Splice Cable Like a Rocket Scientist

768,710

1,502

305

Published

Introduction: Splice Cable Like a Rocket Scientist

About: I've been taking things apart since I was 10. My mother wasn't impressed, even though I told her I knew how to put it back together... I've been making things since I picked up my first soldering iron (By Th...

Rocket Science without the expensive college education!

Often, in the world of electronic experimentation or repair, there's a need to splice a wire or a 2-wire cable.

How many times have you seen a wire splice where the wires are sloppily twisted together and insulated with electrical tape, or worse, yet, masking tape?? A Plague Upon such slipshod methods! Don't even go there. Such practices will only result in heartache down the road.

Do you want to make a strong, reliable, secure, neat connection in a 2-wire (or more) cable? This is not that hard. Despite the title, you don't have to be a Rocket Scientist to make a neat wire splice and do it right.

The best splices are soldered, so knowing how to solder is essential in electronics. If you need to learn the basics, I suggest my Instructable on soldering.

The kind of splice we're going to use is a modified Western Union or Lineman splice. I find the modified version easier to make. NASA's preferred method is the standard lineman splice, which, unlike ordinary twisted splices, has a very high tensile strength.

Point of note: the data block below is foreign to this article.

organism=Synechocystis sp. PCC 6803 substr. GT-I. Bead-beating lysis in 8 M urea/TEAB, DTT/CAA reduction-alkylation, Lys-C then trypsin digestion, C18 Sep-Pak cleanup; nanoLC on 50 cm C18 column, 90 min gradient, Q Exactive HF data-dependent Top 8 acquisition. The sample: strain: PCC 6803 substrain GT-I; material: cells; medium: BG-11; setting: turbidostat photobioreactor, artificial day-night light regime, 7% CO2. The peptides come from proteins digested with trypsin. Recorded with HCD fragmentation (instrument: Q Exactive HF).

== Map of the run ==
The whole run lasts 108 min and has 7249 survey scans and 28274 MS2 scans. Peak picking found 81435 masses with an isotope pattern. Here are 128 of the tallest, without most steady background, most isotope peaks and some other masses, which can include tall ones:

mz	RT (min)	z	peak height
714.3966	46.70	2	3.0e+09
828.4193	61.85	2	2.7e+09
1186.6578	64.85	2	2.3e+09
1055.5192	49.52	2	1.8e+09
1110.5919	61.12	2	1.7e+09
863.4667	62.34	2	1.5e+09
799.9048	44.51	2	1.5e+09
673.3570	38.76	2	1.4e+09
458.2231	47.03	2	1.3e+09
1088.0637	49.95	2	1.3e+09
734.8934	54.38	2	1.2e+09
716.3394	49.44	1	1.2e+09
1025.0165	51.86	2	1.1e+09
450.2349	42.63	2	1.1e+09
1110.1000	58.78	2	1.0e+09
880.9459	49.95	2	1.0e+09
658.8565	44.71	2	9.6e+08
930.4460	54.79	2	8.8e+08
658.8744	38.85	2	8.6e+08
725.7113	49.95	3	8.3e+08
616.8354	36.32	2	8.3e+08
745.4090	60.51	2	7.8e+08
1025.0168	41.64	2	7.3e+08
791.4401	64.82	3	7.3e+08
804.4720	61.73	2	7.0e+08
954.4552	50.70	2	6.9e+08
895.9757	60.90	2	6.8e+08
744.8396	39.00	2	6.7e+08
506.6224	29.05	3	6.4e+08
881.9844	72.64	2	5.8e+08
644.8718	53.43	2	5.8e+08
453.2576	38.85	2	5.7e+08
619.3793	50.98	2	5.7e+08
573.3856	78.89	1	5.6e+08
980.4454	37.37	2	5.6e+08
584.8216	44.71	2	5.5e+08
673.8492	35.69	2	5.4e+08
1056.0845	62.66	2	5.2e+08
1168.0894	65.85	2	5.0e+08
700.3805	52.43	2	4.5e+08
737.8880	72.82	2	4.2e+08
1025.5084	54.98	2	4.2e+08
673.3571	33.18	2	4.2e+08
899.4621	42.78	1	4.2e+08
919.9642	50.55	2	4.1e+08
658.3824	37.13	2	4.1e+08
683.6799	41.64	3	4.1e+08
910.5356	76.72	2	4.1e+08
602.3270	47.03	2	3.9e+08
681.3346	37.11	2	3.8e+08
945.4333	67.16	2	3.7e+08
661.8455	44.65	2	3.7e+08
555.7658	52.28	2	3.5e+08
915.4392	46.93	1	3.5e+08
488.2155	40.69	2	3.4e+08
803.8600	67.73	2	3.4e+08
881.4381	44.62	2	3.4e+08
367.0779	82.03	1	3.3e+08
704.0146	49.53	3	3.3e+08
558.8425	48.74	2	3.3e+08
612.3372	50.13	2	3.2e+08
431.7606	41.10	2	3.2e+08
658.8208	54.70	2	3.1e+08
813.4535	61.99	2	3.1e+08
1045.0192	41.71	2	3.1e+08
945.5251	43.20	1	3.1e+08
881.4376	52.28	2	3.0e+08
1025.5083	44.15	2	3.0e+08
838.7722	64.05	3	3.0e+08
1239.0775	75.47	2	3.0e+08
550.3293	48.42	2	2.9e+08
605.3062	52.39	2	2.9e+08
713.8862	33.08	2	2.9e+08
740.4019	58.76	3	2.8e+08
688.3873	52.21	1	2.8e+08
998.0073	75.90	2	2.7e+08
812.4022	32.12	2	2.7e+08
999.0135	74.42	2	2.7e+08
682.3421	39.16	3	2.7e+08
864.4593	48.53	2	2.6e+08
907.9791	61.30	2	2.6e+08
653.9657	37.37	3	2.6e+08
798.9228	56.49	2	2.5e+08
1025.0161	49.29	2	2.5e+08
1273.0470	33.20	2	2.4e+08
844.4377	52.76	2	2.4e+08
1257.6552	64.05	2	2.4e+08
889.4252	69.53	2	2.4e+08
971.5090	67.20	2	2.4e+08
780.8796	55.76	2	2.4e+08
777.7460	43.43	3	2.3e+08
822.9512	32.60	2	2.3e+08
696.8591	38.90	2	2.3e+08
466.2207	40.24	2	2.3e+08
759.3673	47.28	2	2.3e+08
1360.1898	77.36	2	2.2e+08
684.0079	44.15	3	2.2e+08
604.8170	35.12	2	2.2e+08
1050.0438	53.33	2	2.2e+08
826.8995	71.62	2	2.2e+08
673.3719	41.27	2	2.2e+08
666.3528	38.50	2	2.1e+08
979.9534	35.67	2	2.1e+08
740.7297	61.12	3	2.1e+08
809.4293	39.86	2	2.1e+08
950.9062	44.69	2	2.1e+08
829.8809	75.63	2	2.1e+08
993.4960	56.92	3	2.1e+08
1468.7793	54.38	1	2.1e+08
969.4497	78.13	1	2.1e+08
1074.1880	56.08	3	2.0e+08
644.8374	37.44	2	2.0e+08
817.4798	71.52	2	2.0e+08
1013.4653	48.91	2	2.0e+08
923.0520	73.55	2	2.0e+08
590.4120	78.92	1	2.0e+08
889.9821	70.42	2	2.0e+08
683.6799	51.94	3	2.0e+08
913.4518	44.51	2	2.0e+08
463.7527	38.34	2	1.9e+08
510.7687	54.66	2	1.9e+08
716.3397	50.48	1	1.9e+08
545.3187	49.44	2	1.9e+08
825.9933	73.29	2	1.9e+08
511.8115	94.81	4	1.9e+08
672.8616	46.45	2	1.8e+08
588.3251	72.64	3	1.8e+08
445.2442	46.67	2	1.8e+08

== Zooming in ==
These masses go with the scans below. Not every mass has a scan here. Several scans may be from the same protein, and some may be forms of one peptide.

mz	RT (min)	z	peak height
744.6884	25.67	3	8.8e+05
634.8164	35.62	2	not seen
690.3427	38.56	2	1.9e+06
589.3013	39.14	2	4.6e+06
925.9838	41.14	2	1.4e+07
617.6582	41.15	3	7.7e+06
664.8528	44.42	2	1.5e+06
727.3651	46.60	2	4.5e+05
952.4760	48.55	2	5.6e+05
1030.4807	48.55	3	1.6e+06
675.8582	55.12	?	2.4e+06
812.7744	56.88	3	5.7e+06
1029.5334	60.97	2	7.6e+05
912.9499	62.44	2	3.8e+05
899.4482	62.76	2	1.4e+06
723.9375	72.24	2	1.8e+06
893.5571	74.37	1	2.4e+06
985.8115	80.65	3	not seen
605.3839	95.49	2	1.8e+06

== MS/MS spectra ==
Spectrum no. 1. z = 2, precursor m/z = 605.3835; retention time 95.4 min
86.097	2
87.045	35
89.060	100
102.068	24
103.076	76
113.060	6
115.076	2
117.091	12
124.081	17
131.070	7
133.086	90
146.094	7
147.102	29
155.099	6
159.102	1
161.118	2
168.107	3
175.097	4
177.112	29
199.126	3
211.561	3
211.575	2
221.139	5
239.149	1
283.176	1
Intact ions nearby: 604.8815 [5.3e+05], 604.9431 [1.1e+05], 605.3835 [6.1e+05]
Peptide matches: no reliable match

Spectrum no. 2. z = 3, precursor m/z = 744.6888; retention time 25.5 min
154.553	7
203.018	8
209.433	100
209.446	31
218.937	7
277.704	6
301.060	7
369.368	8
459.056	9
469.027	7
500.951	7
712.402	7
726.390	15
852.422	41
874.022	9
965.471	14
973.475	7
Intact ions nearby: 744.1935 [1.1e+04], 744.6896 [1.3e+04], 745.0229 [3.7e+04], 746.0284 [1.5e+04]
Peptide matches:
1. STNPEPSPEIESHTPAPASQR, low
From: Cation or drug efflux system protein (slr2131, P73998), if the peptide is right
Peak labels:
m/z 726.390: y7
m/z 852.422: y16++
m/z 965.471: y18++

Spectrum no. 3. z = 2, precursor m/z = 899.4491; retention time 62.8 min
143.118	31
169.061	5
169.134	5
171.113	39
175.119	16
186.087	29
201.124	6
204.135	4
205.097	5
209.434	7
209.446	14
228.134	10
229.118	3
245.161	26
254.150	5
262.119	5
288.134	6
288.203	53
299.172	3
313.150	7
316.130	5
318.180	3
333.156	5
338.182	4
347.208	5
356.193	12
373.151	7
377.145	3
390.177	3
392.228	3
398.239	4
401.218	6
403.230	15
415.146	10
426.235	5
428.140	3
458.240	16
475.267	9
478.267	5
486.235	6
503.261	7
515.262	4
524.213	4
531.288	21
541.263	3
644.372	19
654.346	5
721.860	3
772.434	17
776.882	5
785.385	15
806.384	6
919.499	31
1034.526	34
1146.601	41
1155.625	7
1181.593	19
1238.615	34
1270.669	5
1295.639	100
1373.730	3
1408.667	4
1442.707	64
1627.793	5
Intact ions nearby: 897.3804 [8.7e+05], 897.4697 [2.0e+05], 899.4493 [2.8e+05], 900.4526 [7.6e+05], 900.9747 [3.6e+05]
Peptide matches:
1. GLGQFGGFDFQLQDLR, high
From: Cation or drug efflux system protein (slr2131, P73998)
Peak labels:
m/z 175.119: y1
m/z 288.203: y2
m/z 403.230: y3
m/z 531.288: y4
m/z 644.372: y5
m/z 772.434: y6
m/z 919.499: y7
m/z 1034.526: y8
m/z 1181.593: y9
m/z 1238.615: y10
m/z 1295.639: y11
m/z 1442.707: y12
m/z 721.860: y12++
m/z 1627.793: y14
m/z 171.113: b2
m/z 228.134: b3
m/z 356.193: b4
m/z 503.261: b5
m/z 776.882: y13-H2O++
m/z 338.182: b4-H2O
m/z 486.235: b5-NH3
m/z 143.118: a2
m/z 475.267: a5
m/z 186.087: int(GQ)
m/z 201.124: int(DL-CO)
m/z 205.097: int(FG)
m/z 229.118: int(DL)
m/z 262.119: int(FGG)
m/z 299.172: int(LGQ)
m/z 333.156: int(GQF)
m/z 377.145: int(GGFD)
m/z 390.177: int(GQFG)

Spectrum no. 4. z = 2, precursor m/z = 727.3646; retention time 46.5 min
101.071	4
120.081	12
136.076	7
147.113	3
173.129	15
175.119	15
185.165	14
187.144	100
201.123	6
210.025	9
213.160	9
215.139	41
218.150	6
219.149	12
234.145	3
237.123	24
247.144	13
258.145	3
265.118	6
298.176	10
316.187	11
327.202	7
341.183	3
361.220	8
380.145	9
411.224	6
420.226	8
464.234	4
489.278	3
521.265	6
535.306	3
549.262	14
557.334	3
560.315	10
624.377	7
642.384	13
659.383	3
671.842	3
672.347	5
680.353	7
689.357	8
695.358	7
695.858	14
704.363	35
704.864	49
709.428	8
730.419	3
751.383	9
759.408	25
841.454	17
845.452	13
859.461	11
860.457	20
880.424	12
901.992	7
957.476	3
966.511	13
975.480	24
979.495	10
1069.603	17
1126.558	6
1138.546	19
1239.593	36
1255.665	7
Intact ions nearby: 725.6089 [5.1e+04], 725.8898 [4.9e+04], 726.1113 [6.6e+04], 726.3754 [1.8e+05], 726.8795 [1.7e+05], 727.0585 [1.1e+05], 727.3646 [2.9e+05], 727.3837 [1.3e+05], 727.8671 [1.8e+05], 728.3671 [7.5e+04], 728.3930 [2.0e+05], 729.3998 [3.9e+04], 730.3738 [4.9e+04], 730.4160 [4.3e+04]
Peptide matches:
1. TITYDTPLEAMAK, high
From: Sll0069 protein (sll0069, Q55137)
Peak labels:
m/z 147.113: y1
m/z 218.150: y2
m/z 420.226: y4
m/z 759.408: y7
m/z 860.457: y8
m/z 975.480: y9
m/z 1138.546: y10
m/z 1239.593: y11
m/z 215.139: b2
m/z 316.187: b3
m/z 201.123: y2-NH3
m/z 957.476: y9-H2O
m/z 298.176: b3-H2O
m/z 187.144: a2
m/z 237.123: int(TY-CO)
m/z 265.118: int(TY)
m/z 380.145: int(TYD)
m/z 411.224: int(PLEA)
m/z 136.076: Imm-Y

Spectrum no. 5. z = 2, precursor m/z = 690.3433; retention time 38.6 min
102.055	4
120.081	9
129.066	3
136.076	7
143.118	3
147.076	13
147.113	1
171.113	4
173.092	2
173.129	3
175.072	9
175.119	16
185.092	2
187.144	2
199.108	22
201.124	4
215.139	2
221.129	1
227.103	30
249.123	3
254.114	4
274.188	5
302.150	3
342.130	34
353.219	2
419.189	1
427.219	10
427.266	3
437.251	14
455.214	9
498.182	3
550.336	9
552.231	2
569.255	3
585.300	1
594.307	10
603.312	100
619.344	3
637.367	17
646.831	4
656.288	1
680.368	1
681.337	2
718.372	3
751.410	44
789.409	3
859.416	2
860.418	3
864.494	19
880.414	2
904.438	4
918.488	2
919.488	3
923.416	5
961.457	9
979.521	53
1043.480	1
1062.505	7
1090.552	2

While my method would not meet NASA standards, it uses less wire and is shorter than a full lineman splice.

Step 1: Tools Needed

All you need to make a professional wire splice is:

  • Wire cutters and strippers
  • Needle-nose pliers
  • A soldering iron and solder
  • Heat-shrink tubing (Various sizes). You can get this at Radio Shack or almost any store carrying electrical parts.
  • Match, lighter, or heat gun to shrink tubing
  • A few minutes of time

If you've done any kind of electrical or electronic work, you probably have all of these already.

Step 2: Prepare the Wire Ends

The important thing to do when splicing a multi-wire cable is to stagger the splices of the individual wires. This accomplishes two things: It reduces the possibility of a short circuit if your insulation method fails, and reduces the bulk of the splice so you don't have a huge unsightly glob in the cable (also making it easier to thread the cable through holes if you need to).